Why kids Need to Play (or Exploring the Impact of Movement on Learning and Development)

In today’s society, intelligence is often equated with analytical ability, typically measured by IQ scores. High scores are associated with being smart, while low scores may suggest otherwise. However, this narrow view overlooks the crucial role of the entire body in the learning process. Rather than simply serving as a vessel for the brain, the body plays an integral part in how we learn and express our knowledge.

Research suggests that, especially for children, movement is not only essential for physical health but also for cognitive development. Interestingly, the same areas of the brain responsible for movement are also involved in higher-level thinking processes. This implies a strong link between physical activity and cognitive abilities such as problem-solving, creativity, and self-control, reading, comprehension, math skills and creativity.

Here’s how it works:

Our bodies serve as conduits for learning, absorbing information from the environment through our senses. This sensory input is then processed and stored in various regions of the brain. Think of it as 4 different departments working in the receiving branch of a business. Packages (stimuli) are delivered 24/7. The brain receives them, categorizes them and determines what should be done with the package. In our brain company we have:

  • The occipital department (lobe) that handles shipments of visual input information, such as shapes and colors.
  • The temporal department (lobe) processes shipments of sound stimuli, including speech.
  • The parietal department (lobe) interprets/identifies sensations of touch, pain, and spatial awareness.
  • Lastly, the frontal department (lobe), crucial for motor control and higher-level thinking, coordinates movements and speech while also integrating sensory input.

Effective communication between these brain departments is essential for learning, highlighting the importance of movement in facilitating neural connections. The more we can “ship in” forces communication between departments and reinforces the efficiency of operations in general. The company grows and becomes very efficient with the departments working together to make new shipments even easier to receive and process.


Even from infancy, movement plays a critical role in brain development. Babies instinctively engage in movements like lifting their heads, rolling over, and crawling, all of which stimulate neural connections in all of the above departments in our brain company. What we know for sure is that providing a supportive environment for these natural movements is key to fostering healthy brain development.

And yet, physical education department budgets in schools are being cut. Schools are eliminating playgrounds and recesses. This flies in the face of common sense. Japan and Germany, two cultures that excel in developing some of the world’s top minds, insist that kids have playtime from age 3 through adulthood. Most high level engineering companies in these countries require employees to have exercise programs because they know that the brain efficiency is only enhanced by spending a percentage of time being physical.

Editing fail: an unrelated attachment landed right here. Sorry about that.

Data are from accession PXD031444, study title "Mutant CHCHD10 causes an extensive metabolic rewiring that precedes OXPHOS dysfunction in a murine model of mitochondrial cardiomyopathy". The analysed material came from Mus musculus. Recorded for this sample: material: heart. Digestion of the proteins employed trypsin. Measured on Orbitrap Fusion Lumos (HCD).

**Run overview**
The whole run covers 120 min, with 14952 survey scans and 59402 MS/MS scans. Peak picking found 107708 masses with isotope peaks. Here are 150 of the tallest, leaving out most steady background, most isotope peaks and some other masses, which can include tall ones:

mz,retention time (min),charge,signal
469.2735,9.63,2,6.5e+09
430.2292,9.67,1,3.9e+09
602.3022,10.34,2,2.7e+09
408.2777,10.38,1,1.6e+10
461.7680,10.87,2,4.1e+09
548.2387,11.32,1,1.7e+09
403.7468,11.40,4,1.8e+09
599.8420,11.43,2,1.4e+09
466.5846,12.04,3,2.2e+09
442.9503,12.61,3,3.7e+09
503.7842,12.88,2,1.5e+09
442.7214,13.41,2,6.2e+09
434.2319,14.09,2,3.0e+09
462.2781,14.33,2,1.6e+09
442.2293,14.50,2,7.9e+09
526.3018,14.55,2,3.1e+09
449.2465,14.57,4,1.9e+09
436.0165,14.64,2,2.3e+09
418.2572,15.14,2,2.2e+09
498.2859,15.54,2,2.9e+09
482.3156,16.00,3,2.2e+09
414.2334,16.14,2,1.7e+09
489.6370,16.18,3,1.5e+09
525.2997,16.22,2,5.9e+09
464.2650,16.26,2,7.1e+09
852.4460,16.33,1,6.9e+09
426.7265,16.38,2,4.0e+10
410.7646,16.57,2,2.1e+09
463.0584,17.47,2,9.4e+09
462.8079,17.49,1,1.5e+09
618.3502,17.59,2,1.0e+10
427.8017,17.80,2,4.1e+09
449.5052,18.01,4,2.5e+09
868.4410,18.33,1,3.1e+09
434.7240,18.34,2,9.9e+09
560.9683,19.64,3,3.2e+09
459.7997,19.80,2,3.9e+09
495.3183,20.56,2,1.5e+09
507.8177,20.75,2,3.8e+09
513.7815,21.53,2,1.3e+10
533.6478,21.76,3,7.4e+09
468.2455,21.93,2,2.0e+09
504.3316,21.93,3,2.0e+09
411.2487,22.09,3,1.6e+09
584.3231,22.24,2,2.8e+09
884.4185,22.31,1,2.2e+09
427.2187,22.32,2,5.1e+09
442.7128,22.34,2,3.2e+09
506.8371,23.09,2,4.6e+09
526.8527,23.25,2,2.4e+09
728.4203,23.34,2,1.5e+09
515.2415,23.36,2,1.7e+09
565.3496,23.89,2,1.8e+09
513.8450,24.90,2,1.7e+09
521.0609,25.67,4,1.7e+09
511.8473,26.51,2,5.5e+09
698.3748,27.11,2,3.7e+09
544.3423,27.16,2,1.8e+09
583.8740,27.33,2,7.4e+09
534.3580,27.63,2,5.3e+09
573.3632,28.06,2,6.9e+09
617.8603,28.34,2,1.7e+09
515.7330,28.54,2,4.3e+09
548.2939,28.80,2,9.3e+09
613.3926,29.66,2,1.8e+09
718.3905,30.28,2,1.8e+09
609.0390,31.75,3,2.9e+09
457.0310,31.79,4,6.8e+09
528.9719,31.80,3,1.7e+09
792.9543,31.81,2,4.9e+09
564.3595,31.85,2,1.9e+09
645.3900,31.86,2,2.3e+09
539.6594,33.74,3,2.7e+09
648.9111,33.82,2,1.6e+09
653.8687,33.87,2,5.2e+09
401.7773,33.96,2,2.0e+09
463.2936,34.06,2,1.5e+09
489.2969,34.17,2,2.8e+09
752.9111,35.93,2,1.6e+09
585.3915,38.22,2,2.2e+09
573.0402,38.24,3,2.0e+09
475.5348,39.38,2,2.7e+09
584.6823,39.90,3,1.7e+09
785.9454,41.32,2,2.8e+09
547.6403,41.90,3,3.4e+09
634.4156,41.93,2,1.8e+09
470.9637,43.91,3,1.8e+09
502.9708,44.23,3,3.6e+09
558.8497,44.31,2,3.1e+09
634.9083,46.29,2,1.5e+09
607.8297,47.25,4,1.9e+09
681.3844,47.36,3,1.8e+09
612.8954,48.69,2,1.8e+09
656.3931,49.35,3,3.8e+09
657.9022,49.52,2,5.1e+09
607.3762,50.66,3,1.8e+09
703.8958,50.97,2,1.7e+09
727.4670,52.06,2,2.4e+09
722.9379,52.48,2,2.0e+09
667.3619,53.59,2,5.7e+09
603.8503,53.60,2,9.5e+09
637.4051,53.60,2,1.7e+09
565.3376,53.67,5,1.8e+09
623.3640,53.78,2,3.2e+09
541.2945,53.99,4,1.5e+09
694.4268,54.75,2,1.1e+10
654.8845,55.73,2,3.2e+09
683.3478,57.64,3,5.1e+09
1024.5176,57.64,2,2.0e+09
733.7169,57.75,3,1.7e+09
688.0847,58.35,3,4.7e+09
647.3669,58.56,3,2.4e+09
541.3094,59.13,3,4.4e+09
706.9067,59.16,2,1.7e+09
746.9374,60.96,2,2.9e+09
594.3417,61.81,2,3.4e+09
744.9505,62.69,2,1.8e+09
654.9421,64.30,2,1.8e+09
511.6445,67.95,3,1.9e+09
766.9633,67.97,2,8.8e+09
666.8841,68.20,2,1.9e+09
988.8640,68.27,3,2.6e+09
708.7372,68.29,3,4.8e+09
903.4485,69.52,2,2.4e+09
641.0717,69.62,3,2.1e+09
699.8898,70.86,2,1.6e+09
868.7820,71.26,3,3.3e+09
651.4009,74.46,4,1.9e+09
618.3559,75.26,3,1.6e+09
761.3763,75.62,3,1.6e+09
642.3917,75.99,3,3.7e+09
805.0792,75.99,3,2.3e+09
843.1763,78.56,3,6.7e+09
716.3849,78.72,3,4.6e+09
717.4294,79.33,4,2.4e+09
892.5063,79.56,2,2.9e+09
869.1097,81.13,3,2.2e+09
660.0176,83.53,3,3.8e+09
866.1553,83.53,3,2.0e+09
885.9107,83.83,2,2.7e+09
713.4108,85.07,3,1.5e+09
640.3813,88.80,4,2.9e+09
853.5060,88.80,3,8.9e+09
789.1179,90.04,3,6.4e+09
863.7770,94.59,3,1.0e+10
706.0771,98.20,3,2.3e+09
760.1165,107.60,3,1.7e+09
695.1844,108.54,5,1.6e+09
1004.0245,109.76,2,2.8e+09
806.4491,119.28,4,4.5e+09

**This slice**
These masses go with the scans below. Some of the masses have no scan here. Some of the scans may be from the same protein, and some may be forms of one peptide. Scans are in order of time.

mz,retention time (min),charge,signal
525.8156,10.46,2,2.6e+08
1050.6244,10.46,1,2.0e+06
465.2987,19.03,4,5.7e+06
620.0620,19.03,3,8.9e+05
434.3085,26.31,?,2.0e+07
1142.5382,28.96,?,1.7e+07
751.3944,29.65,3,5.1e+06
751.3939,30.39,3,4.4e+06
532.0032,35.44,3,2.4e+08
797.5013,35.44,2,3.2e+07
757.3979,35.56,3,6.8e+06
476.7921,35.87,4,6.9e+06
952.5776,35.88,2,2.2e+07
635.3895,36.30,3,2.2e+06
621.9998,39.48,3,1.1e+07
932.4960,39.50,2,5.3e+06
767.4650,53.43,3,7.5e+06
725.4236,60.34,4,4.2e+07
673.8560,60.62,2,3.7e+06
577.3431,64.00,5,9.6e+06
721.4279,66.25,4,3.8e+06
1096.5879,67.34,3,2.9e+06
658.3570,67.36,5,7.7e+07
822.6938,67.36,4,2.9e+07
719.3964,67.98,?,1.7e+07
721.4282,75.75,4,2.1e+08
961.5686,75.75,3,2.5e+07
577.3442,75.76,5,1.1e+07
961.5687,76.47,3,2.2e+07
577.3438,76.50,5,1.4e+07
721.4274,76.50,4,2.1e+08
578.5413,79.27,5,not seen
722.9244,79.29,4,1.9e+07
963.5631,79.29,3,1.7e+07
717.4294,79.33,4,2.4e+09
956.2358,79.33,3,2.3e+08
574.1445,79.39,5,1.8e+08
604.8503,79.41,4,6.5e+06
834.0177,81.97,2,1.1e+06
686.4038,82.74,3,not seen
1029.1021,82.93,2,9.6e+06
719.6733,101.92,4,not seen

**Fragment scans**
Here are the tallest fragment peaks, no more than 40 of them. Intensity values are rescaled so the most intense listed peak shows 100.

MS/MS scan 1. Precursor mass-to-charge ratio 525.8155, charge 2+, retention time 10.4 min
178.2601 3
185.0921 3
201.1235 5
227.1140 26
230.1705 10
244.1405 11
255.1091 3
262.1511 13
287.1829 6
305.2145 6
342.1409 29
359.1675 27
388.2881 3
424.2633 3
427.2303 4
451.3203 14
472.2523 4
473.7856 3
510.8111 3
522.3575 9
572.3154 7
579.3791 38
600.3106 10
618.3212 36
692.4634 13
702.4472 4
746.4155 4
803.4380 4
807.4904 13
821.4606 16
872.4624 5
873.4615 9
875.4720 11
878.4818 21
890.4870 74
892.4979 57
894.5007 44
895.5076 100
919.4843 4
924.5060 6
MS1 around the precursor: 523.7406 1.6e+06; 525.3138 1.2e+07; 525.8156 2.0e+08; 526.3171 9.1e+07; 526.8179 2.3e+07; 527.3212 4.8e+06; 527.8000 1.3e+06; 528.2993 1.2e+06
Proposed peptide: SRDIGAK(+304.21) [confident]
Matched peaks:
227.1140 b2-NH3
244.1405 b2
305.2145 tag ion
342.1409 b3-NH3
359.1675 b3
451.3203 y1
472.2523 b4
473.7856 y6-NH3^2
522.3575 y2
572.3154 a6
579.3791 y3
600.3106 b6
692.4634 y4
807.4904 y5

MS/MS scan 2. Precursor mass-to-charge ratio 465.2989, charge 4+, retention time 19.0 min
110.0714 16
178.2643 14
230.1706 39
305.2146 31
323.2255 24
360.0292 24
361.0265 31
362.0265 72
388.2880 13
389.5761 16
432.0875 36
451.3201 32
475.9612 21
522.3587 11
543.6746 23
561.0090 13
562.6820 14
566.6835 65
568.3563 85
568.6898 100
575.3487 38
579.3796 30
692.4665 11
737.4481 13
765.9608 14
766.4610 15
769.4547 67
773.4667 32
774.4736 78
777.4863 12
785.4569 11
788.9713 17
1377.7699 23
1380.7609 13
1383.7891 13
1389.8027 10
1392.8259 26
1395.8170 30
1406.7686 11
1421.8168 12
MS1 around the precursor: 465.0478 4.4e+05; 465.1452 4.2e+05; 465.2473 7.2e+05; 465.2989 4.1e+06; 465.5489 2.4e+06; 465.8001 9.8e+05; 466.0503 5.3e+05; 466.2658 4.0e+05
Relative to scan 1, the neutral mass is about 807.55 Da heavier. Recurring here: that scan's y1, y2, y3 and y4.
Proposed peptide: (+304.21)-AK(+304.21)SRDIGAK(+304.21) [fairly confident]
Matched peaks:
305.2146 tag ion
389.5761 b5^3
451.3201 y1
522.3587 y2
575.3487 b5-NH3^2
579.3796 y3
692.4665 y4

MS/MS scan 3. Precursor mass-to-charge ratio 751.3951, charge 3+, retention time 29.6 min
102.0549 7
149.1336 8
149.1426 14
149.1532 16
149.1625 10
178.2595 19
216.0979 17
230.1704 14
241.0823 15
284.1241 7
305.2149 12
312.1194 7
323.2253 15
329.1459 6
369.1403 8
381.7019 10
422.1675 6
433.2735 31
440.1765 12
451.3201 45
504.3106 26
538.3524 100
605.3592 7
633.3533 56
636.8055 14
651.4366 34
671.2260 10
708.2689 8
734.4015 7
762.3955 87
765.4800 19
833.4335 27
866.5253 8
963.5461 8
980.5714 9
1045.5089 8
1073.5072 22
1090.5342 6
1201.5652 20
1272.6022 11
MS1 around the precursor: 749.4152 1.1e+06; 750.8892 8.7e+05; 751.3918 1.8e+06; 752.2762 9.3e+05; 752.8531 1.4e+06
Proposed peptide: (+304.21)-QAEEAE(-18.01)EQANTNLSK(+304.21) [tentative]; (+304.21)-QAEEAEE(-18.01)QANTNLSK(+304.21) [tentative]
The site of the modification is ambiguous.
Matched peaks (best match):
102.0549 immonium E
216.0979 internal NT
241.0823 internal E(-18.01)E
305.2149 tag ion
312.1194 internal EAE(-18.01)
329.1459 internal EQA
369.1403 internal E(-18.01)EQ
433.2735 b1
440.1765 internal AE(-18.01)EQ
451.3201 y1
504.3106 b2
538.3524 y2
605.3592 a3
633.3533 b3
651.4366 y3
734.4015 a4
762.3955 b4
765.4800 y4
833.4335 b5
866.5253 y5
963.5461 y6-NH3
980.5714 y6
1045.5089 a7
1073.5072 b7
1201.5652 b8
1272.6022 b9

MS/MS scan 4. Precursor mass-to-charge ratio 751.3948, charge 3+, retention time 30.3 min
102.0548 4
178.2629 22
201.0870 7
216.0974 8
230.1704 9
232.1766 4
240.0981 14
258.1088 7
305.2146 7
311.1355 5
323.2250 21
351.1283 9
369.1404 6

But I digress. As children grow and interact with their environment, sensory experiences shape their neural pathways, laying the foundation for future learning. For example, tactile experiences like simply walking on a balance beam, will contribute to the development of very complex neural networks over time. It’s natural.

Gymfinity beam boy

In summary:

  • Sensory experiences are crucial for brain development and serve as the basis for higher-level learning and higher functionality.
  • Movement facilitates communication between different brain departments, enhancing cognitive function.
  • Multisensory learning experiences that incorporate visual, auditory, and tactile stimuli are particularly effective. Like walking on a beam, carrying a bean bag and dropping it into a hoop as they walk. Sight, Balance, cross lateral; movement, proprioception, color stimuli, feeling the bean bags, depth perception between beam and hoop target, etc. The stimuli is not overwhelming.
  • Limiting screen time in favor of physical activity is beneficial for healthy vision and cognitive development in children. (tricked ya, you didn’t think I would write a whole article about brain development without referencing the detriment of too much screen time, did ya?)

Movement is not only essential for physical health but also plays a fundamental role in brain and cognitive development and learning. By encouraging active movement and providing enriching sensory experiences, we can support children in their journey to becoming lifelong learners. And, completely unbiased opinion, there is no better form of movement education than gymnastics for kids walking -13 years of age.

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